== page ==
Bipartisan Congress to Campus Event Tackles the Future of Politics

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The Colgate Vote Project (CVP) brought former congressmen Peter Smith (R-Vt.) and William Enyard (D-Ill.) together for a discussion that ranged from campaigning and partisanship to voter suppression and term limits. The Feb. 8 event, Congress to Campus Community Forum, was moderated by CVP team leaders Eliza Lloyd ’22 and Samuel Adgie ’22.

During Smith’s term as a representative for Vermont (1988–1990), he served on the House of Education and Labor Committee as well as the House Government Operations Committee. Education was of particular importance to him, given that, in 1970, he founded the Community College of Vermont, a member of the Vermont state college system. 

Enyard became a congressman in the Illinois delegation at age 63, after a well-established career as a practicing attorney, an Illinois National Guard military lawyer, and adjutant general of Illinois. He served on the House Armed Services Committee and the House Agriculture Committee between 2013 and 2015. 

Enyard classified Smith and himself as “odd ducks” in the political world, each only serving a single term and having careers largely outside of politics. As such, they framed the forum by acknowledging their ability to honestly address issues facing politics today and what they learned from their time in office.

The men focused partially on how politics are changing. In the 1980s, Smith raised $22,500 for his winning campaign and $70,000 for his losing campaign two years later. By 2013, Enyard was spending $1.4 million when he first ran and $2 million on his second bid for office. They related the bigger budgets to the rise of media in any given campaign’s success.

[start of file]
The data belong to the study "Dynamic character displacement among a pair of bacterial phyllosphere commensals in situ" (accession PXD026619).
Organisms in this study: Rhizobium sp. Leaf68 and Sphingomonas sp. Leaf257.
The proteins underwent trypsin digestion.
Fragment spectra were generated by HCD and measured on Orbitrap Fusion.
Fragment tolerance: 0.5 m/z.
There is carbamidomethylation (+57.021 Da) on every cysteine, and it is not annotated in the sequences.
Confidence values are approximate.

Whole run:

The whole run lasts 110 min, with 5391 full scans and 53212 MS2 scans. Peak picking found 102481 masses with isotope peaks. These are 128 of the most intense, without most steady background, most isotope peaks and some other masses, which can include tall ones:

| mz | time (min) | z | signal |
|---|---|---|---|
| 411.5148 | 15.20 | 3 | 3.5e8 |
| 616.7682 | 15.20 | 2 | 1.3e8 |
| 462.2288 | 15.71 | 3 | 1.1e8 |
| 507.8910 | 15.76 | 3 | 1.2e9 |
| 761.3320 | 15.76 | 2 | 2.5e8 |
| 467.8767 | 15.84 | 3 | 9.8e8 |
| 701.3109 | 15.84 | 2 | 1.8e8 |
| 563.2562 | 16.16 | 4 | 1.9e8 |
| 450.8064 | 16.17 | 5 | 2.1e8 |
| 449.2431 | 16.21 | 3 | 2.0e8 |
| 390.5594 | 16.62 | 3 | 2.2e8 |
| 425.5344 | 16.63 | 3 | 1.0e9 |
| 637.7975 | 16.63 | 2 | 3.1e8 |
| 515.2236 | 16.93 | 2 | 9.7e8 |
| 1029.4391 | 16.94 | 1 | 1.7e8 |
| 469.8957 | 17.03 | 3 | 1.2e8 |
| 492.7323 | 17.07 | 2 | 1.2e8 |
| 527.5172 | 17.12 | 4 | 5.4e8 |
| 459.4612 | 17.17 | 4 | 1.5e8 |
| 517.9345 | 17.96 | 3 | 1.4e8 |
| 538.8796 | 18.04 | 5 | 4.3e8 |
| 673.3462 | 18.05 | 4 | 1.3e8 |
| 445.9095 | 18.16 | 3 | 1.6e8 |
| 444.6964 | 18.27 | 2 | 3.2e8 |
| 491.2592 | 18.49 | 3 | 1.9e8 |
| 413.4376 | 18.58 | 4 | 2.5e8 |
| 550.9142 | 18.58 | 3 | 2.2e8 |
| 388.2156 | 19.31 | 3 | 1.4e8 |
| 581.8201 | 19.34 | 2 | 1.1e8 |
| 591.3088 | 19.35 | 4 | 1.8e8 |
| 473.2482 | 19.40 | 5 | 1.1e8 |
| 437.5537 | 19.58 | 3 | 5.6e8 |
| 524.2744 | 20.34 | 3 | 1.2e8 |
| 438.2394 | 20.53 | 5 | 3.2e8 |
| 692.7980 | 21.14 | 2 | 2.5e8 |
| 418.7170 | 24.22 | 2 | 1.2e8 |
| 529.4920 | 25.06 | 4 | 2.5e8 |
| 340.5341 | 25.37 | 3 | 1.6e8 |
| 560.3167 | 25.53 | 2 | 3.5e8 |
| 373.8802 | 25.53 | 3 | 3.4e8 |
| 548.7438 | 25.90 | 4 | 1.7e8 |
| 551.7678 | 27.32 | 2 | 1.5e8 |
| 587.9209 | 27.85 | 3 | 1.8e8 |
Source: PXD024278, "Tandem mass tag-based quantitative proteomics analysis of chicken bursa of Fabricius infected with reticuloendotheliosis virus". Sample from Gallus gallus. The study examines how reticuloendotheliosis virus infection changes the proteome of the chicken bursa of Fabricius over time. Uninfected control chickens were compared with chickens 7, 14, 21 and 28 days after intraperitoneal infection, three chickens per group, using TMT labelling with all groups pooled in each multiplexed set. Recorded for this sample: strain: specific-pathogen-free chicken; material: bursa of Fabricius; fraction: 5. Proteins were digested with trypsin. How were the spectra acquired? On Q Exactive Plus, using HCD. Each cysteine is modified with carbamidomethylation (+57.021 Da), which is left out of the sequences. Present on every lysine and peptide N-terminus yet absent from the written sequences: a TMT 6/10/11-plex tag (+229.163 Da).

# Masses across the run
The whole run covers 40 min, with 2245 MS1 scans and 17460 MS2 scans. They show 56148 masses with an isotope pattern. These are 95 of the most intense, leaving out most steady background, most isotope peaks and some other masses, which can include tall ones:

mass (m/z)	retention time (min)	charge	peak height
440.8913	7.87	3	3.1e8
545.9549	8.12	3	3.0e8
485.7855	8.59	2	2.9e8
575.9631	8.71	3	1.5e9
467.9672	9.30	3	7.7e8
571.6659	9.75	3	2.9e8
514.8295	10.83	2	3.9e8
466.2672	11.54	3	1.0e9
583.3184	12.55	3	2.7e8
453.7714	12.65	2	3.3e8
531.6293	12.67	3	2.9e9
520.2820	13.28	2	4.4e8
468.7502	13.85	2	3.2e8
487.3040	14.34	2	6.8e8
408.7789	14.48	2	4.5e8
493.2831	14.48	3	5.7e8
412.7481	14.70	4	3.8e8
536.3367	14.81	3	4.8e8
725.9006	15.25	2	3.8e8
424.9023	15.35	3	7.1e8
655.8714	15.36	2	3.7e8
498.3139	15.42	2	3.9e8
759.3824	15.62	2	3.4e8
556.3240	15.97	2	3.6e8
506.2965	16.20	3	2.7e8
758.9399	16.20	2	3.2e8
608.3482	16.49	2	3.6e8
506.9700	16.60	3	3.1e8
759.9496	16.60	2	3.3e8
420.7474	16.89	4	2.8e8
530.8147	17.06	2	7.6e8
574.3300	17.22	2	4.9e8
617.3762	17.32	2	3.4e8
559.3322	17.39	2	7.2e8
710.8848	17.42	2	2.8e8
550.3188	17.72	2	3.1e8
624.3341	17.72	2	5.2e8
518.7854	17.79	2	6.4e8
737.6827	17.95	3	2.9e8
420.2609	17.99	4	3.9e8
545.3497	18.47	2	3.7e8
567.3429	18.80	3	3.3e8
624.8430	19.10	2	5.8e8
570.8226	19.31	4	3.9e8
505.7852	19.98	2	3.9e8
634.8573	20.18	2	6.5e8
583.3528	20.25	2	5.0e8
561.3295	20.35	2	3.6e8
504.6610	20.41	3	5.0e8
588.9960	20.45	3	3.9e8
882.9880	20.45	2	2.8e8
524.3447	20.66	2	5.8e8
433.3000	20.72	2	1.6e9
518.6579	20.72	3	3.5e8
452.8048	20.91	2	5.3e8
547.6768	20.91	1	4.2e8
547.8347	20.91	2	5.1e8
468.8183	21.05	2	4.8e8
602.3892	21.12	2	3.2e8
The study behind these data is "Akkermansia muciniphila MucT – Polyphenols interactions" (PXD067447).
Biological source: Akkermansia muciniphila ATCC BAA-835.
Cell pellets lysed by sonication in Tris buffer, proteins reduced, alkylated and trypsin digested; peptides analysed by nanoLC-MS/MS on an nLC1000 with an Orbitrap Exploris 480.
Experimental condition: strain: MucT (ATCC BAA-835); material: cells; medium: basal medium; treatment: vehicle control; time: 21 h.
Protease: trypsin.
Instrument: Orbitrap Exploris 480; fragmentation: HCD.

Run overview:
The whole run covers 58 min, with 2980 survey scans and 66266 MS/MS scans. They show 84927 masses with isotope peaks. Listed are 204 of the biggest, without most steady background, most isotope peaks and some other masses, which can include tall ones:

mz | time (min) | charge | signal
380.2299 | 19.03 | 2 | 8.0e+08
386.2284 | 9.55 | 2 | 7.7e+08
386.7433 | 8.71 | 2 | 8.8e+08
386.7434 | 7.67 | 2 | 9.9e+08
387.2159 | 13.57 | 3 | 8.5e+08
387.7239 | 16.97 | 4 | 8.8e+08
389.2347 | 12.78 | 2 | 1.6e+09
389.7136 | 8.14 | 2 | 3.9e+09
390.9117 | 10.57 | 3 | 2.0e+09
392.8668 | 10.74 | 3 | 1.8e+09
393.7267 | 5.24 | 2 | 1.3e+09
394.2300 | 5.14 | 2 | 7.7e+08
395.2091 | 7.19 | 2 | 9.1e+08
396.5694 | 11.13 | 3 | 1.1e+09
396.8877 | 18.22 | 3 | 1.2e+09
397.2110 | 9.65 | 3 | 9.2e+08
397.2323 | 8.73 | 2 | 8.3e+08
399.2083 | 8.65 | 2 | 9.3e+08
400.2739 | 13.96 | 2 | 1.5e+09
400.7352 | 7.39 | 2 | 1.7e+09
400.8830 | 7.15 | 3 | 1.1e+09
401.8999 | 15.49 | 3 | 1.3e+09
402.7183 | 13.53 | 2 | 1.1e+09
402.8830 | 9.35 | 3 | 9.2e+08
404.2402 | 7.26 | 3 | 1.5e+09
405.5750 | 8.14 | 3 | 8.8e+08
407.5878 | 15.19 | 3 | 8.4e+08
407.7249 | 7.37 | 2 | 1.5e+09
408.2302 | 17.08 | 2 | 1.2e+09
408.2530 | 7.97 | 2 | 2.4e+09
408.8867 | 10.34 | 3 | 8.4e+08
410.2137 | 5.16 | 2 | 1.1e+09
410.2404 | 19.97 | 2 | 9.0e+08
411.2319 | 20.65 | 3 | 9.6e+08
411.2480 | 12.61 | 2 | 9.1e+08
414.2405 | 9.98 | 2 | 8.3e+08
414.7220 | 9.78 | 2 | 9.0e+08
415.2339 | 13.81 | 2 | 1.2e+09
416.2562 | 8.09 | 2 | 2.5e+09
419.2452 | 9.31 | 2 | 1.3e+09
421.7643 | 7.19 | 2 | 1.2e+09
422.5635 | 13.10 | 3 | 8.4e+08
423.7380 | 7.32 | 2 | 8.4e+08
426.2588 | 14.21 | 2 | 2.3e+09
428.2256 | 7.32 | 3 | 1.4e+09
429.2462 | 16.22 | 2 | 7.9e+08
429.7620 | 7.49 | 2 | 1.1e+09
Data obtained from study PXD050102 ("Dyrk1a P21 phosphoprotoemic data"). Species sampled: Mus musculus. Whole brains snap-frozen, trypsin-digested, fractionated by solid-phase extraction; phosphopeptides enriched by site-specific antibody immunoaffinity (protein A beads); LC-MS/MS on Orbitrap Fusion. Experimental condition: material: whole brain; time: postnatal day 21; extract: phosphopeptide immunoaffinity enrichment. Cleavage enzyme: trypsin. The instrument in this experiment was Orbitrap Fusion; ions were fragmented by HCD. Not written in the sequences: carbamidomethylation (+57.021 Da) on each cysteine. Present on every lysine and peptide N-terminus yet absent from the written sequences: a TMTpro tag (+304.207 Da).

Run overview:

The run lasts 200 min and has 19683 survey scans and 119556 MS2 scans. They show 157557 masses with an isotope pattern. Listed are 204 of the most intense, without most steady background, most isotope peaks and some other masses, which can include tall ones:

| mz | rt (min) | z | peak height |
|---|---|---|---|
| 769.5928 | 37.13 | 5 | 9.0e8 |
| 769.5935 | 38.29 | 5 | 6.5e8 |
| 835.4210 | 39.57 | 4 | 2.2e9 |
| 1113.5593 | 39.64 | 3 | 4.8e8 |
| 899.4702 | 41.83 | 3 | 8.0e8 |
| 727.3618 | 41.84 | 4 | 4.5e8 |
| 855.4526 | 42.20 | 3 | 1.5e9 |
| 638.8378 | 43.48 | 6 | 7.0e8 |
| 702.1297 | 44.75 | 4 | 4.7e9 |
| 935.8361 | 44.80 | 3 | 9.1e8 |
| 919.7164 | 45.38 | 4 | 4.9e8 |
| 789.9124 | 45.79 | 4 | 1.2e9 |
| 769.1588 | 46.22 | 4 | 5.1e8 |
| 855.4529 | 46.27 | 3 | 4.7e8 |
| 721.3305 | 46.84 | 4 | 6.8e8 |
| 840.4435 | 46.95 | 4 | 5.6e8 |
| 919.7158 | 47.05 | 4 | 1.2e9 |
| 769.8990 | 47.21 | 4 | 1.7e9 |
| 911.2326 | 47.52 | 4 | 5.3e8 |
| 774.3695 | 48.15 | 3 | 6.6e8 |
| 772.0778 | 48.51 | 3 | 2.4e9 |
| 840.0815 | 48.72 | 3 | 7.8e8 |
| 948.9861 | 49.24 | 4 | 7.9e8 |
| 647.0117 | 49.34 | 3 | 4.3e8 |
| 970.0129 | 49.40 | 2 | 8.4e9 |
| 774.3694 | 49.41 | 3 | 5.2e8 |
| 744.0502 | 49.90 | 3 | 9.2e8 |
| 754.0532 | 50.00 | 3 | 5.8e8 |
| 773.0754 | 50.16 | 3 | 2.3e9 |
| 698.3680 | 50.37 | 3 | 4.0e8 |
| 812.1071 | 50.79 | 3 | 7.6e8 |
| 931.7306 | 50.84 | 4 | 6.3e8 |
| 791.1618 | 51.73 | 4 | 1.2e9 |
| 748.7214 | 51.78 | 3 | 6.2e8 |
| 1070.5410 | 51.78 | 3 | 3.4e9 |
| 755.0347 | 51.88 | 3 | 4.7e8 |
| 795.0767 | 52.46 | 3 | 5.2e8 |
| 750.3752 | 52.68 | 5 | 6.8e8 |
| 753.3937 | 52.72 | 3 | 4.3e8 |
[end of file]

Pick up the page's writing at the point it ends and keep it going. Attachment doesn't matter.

“Money is one of the biggest issues of its type facing the Congress,” Smith said. “To put my service in context, nine weeks before the election in 1990, I was ahead by 23 points. Nine weeks later, I lost by 17 points… Sure I started a college and I was very popular, but not popular enough to have someone call me a liar 72 times a day on every television station.” 

The congressmen were also asked to address voter suppression and the legitimacy of mail-in ballots in light of the 2020 election controversies.

“We’ve had mail-in ballots in this country since the Civil War. The first two elections that I voted in, I was on active duty in the United States Air Force, and both of those ballots were cast by mail,” Enyard said. “If these Republicans who are speaking so wildly about mail-in ballots really banish mail-in ballots, do you know who it would really hurt most? Military people and students.”

Enyard denounced the idea that election fraud is a systemic problem, painting fraudulent social media ads and campaign claims as a far larger issue. Smith echoed this sentiment, acknowledging the strength of the national election system and citing gerrymandering and voter suppression as its true weaknesses.

One student question pressed on human rights issues related to BIPOC and queer communities, and both men acknowledged an increasing urgency to address them in Congress.

“I think the country is at a real inflection point on issues of education, health, income and housing insecurity defined, frankly, by income and race,” Enyard said.

Smith noted that, while we know the data around mental health, abuse, and discrimination, and the consequences they have for society at large, he believes humanizing these issues will be the key to their eventual resolution.

“This is about real people, and we need to help them find networks, find advocates, and be able to tell their stories in a way that will humanize and create change, over time, more than the data will,” he said. 

While there was a certain pessimism for partisan politics built upon high-budget campaigns today, the men seemed hopeful about the potential of future Congressional representatives. 

Smith said, “Your generation is going to be the generation that will help us reframe… We want a healthier society where people treat each other with dignity and respect.”